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Pakistan Leads South Asia in Infrastructure Investments; Among Top 5 in the World

RiazHaq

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Pakistan led South Asia region and ranked 4th in the world in infrastructure investment commitments in the first half of 2020, according to World Bank's "Private Participation in Infrastructure" report for the first half on the year 2020. Mexico led the pack with $4,016 million, followed by Brazil 2nd with $3,543 million, China 3rd with $2,859 million, Pakistan 4th with $1,921 million and India 5th with $1,762 million in private infrastructure investment commitments in the first 6 months of 2020. Here is an excerpt of the World Bank report:

"Pakistan had the fourth highest investment commitments—a new entrant to the top five countries this year—with US$1.9 billion of investment commitments, accounting for 0.69 percent of GDP. This can be attributed to the financial closure of the Thar Block-I Coal-Fired Power Plant, which was the only project to reach financial closure in the country during this time period. The Thar power plant and the pipeline in Mexico were the only two megaprojects to reach financial closure in the first half-year of 2020. Lastly, India had the fifth highest investment commitments, at US$1.1 billion, accounting for 0.06 percent of GDP. In the first half-year of 2020, these five countries together attracted US$14.1 billion, representing 64 percent of PPI investments in EMDEs".



The report went on to say that Pakistan's entrance to the top 5 list can be attributed to the financial closure of the Thar Block-I Coal-Fired Power Plant, which was the only project to reach financial closure in the country during this time period. The Thar power plant and the pipeline in Mexico were the only two megaprojects to reach financial closure in the first half-year of 2020. Here's another excerpt of the World Bank report:

"Pakistan became one of the five countries with the most investment in the first half-year of 2020, due to a US$1.9 billion mega coal power project with 1,329-megawatt (MW) capacity. The coal power project was developed under the umbrella of the China-Pakistan Economic Corridor (CPEC). It is part of an effort by the Government of Pakistan to improve energy security and reduce the average cost of power generation by transitioning from oil to coal".

In a 2018 New York Times Op Ed titled "How Not to Engage With Pakistan", ex US Ambassador to Pakistan Richard G. Olson said "Its (CPEC's) magnitude and its transformation of parts of Pakistan dwarf anything the United States has ever undertaken". Olson went on to warn the Trump Administration that "Without Pakistani cooperation, our (US) army in Afghanistan risks becoming a beached whale".

Among the parts of Pakistan being transformed by China Pakistan Economic Corridor (CPEC) are some of the least developed regions in Balochistan and Sindh, specifically Gwadar and Thar Desert.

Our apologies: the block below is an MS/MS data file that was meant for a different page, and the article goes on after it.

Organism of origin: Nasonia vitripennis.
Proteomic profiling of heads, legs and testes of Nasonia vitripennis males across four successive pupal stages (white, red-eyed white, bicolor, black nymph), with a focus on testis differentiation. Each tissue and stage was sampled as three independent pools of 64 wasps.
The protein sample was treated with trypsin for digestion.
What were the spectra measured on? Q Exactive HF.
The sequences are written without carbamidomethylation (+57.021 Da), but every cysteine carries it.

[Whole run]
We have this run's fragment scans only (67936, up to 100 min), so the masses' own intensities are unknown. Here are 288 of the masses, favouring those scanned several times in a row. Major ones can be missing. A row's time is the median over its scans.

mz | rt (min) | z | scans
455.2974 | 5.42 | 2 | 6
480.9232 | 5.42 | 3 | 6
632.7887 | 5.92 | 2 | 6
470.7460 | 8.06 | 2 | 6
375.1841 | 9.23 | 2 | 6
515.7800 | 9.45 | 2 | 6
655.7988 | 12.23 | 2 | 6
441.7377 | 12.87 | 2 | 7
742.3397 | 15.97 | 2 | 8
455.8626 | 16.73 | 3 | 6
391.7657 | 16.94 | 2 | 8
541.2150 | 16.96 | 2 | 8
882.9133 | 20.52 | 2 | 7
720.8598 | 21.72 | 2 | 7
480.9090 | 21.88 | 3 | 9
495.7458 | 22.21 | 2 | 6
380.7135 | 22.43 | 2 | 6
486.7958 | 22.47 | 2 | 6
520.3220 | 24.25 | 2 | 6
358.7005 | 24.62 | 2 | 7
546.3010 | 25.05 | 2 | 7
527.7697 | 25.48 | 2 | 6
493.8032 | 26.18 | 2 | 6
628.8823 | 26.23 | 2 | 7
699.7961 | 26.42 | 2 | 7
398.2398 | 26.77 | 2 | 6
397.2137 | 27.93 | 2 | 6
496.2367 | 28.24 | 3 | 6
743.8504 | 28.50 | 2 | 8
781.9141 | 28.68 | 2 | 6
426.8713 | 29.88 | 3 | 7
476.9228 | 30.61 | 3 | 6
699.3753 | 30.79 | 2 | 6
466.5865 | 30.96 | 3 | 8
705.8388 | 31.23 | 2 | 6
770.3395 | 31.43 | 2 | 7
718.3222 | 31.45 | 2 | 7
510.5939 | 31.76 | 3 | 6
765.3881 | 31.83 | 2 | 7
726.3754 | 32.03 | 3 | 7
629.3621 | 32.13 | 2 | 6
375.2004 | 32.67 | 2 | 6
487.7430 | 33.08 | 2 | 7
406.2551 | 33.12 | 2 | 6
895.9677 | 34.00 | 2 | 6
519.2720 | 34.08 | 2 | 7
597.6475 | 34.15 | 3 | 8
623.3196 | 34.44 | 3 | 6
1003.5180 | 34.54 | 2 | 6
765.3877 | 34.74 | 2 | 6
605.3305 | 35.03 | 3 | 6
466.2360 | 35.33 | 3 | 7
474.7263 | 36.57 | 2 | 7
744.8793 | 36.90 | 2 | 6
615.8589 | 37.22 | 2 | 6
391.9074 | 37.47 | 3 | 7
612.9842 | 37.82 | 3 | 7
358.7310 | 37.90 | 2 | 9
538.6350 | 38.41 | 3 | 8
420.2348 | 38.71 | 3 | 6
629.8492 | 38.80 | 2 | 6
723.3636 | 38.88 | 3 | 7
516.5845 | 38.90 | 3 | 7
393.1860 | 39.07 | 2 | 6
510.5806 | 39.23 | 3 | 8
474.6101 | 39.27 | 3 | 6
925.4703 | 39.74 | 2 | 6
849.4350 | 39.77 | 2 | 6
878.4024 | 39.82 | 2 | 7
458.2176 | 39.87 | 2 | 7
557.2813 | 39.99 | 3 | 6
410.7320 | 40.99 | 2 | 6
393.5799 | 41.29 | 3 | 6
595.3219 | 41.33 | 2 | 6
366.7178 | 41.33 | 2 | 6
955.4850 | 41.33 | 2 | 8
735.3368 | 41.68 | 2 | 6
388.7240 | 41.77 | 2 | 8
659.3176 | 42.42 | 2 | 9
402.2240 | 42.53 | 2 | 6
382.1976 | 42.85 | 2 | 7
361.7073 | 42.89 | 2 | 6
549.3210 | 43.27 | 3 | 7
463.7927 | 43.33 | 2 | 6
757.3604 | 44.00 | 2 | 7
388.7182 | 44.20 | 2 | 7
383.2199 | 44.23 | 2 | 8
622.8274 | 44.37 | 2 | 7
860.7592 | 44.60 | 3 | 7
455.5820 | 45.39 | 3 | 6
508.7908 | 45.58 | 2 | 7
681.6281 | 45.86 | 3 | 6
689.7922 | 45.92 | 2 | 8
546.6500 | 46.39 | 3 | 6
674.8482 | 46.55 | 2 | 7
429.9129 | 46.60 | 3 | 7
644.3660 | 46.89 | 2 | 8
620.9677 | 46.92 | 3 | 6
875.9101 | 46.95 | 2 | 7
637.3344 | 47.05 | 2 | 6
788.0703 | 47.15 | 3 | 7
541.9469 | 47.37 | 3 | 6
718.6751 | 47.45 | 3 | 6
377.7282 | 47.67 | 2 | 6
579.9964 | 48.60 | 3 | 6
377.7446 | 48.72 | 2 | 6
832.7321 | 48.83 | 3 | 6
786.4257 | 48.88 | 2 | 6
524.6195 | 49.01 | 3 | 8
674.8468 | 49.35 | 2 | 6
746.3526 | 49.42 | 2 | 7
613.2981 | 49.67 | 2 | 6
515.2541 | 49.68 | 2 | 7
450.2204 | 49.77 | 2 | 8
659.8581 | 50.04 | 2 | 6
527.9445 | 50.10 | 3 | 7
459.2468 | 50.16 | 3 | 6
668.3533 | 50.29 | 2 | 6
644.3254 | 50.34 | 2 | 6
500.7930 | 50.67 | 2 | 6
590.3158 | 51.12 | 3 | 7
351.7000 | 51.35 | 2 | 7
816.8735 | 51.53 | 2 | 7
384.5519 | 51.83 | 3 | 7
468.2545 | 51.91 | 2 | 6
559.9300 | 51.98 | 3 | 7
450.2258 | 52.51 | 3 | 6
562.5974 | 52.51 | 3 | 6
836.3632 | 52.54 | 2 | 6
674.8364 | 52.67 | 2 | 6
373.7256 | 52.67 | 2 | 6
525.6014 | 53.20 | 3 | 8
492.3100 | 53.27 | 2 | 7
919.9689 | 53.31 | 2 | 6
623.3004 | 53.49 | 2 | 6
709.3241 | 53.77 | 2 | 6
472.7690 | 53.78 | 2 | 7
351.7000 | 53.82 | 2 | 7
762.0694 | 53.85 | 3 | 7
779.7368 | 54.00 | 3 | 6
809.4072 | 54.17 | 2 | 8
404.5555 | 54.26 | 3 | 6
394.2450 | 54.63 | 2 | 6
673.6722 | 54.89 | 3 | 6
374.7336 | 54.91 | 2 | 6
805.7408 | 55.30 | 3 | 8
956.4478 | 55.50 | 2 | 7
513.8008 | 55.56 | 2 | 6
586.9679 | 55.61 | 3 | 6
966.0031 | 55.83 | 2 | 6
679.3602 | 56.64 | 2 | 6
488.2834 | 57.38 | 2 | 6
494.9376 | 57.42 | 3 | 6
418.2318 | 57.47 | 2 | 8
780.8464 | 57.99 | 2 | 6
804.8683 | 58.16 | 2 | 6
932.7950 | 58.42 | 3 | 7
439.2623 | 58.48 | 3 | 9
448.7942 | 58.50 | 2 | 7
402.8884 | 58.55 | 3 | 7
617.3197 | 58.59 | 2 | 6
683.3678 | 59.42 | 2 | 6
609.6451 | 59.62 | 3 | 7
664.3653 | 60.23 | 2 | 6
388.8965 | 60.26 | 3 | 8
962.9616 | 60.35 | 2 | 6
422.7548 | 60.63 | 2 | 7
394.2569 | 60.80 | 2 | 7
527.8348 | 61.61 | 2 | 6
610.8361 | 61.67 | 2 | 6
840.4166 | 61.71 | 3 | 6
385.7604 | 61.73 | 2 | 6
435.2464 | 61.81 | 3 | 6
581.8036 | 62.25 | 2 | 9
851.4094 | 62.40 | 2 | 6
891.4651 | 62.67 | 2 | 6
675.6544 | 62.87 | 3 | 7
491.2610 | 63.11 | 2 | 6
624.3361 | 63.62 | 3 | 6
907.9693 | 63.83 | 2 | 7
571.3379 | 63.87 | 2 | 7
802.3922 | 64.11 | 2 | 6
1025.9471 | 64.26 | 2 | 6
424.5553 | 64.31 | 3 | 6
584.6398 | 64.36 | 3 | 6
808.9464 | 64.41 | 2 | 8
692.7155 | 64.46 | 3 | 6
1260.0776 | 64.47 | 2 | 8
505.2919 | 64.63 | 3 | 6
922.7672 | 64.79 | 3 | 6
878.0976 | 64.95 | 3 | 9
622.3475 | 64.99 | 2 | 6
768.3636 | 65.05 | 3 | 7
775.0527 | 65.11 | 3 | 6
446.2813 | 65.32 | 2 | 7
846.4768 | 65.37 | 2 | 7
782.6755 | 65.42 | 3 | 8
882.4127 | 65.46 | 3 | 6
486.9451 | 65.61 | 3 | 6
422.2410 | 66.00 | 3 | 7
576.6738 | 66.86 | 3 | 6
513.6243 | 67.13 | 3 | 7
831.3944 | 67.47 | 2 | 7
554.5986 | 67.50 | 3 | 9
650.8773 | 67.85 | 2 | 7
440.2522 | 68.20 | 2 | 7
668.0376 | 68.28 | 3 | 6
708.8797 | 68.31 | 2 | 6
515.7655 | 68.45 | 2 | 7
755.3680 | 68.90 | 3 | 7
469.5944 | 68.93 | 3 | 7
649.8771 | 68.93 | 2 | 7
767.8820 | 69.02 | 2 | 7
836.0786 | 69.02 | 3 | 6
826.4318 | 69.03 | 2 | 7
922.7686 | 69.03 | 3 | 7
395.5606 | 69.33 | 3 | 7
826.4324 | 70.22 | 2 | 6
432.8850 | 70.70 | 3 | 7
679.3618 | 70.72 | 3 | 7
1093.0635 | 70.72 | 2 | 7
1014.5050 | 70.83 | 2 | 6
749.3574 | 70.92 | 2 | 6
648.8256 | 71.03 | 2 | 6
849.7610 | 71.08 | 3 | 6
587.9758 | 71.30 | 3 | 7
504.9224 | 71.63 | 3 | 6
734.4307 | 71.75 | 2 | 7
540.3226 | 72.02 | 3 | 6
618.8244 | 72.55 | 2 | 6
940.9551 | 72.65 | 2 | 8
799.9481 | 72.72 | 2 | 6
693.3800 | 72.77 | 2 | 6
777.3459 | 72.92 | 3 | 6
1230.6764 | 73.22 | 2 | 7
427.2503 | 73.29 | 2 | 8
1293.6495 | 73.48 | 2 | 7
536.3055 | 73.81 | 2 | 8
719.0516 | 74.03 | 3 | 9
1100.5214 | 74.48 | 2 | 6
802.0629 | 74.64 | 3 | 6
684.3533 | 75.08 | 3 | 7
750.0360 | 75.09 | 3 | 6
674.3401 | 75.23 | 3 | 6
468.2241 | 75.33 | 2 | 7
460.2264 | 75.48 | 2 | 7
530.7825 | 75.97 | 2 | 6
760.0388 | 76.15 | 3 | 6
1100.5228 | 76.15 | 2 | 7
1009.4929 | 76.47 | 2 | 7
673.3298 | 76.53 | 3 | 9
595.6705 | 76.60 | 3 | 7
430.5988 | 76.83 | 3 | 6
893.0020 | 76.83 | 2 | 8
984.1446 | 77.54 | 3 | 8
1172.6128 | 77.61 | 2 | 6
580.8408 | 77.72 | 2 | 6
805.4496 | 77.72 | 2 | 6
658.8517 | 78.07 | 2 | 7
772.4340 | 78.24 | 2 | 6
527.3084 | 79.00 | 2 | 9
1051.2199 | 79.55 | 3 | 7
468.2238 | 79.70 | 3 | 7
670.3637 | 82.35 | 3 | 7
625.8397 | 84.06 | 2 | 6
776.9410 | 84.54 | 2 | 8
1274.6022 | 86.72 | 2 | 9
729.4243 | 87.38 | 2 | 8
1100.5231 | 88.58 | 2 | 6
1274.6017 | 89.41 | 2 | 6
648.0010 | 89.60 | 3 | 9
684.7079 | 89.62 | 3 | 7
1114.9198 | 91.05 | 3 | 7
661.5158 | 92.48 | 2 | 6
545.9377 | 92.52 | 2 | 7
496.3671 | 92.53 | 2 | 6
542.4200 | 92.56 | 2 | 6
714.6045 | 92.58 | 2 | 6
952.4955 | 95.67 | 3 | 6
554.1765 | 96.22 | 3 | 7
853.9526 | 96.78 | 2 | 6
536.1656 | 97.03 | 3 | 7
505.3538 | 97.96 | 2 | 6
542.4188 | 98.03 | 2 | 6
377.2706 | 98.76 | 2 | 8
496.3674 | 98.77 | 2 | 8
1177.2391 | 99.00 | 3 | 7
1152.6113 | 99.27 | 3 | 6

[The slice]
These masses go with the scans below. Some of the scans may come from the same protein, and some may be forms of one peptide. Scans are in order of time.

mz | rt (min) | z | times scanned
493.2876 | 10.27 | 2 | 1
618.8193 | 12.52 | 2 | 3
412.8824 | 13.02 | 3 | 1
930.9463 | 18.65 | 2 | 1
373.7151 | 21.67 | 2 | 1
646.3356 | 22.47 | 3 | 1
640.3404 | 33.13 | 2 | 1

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Markandeya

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I once participated in a Marathon . When it started, i was leading it in the first 50 seconds.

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Markandeya was leading Marathon by 20 meter in the first 50 seconds.
 

RiazHaq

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Pakistan ranked third in the world by adding nearly 2,500 MW of hydropower in 2018, according to Hydropower Status Report 2019. China added the most capacity with the installation of 8,540 megawatts, followed by Brazil (3,866 MW), Pakistan (2,487 MW), Turkey (1,085 MW), Angola (668 MW), Tajikistan (605 MW), Ecuador (556 MW), India (535 MW), Norway (419 MW) and Canada (401 MW).

Pakistan's Water and Power Development Authority (WAPDA) says commissioning of the 108-MW Golen Gol 2, 1,410-MW Tarbela 4th Extension and 969-MW Neelum Jhelum hydropower projects in 2018 boosted its hydroelectric generating capacity of 9,389 MW, an increase of 36% in just one year, according to Hydro Review. Hydropower now makes up about 28% of the total installed capacity of 33,836 MW as of February, 2019. WAPDA reports contributing 25.63 billion units of hydroelectricity to the national grid during the year, “despite the fact that water flows in 2018 remained historically low.” This contribution “greatly helped the country in meeting electricity needs and lowering the electricity tariff for the consumers.”

Pakistan has the potential to generate 59,000 MW of hydropower, according to studies conducted by the nation's Water and Power Development Authority (WAPDA). Currently, it's generating only 9,389 MW of hydroelectric power, about 16% of the estimated potential. Media reports indicate that China is prepared to finance and build another 40,000MW capacity as part of the development of the Northern Indus Cascade region which begins in Skardu in Gilgit-Baltistan and runs through to Tarbela, the site of Pakistan’s biggest dam, in Khyber-Pakhtunkhwa province.

Pakistan has made only a small contribution to climate change through carbon emissions. And yet, it counts among the dozen or so nations considered most vulnerable to its damaging effects. These include rising temperatures, recurring cycles of floods and droughts and resulting disruption in food production.

One of the ways Pakistan can help reduce carbon emissions is by realizing its full hydroelectric potential by building more dams. The development of the Northern Indus Cascade region to generate 40,000MW of hydropower is a significant part of this effort.

Haq's Musings

South Asia Investor Review

Recurring Cycles of Drought and Floods in Pakistan

Pakistan's Response to Climate Change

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Riaz Haq's YouTube Channel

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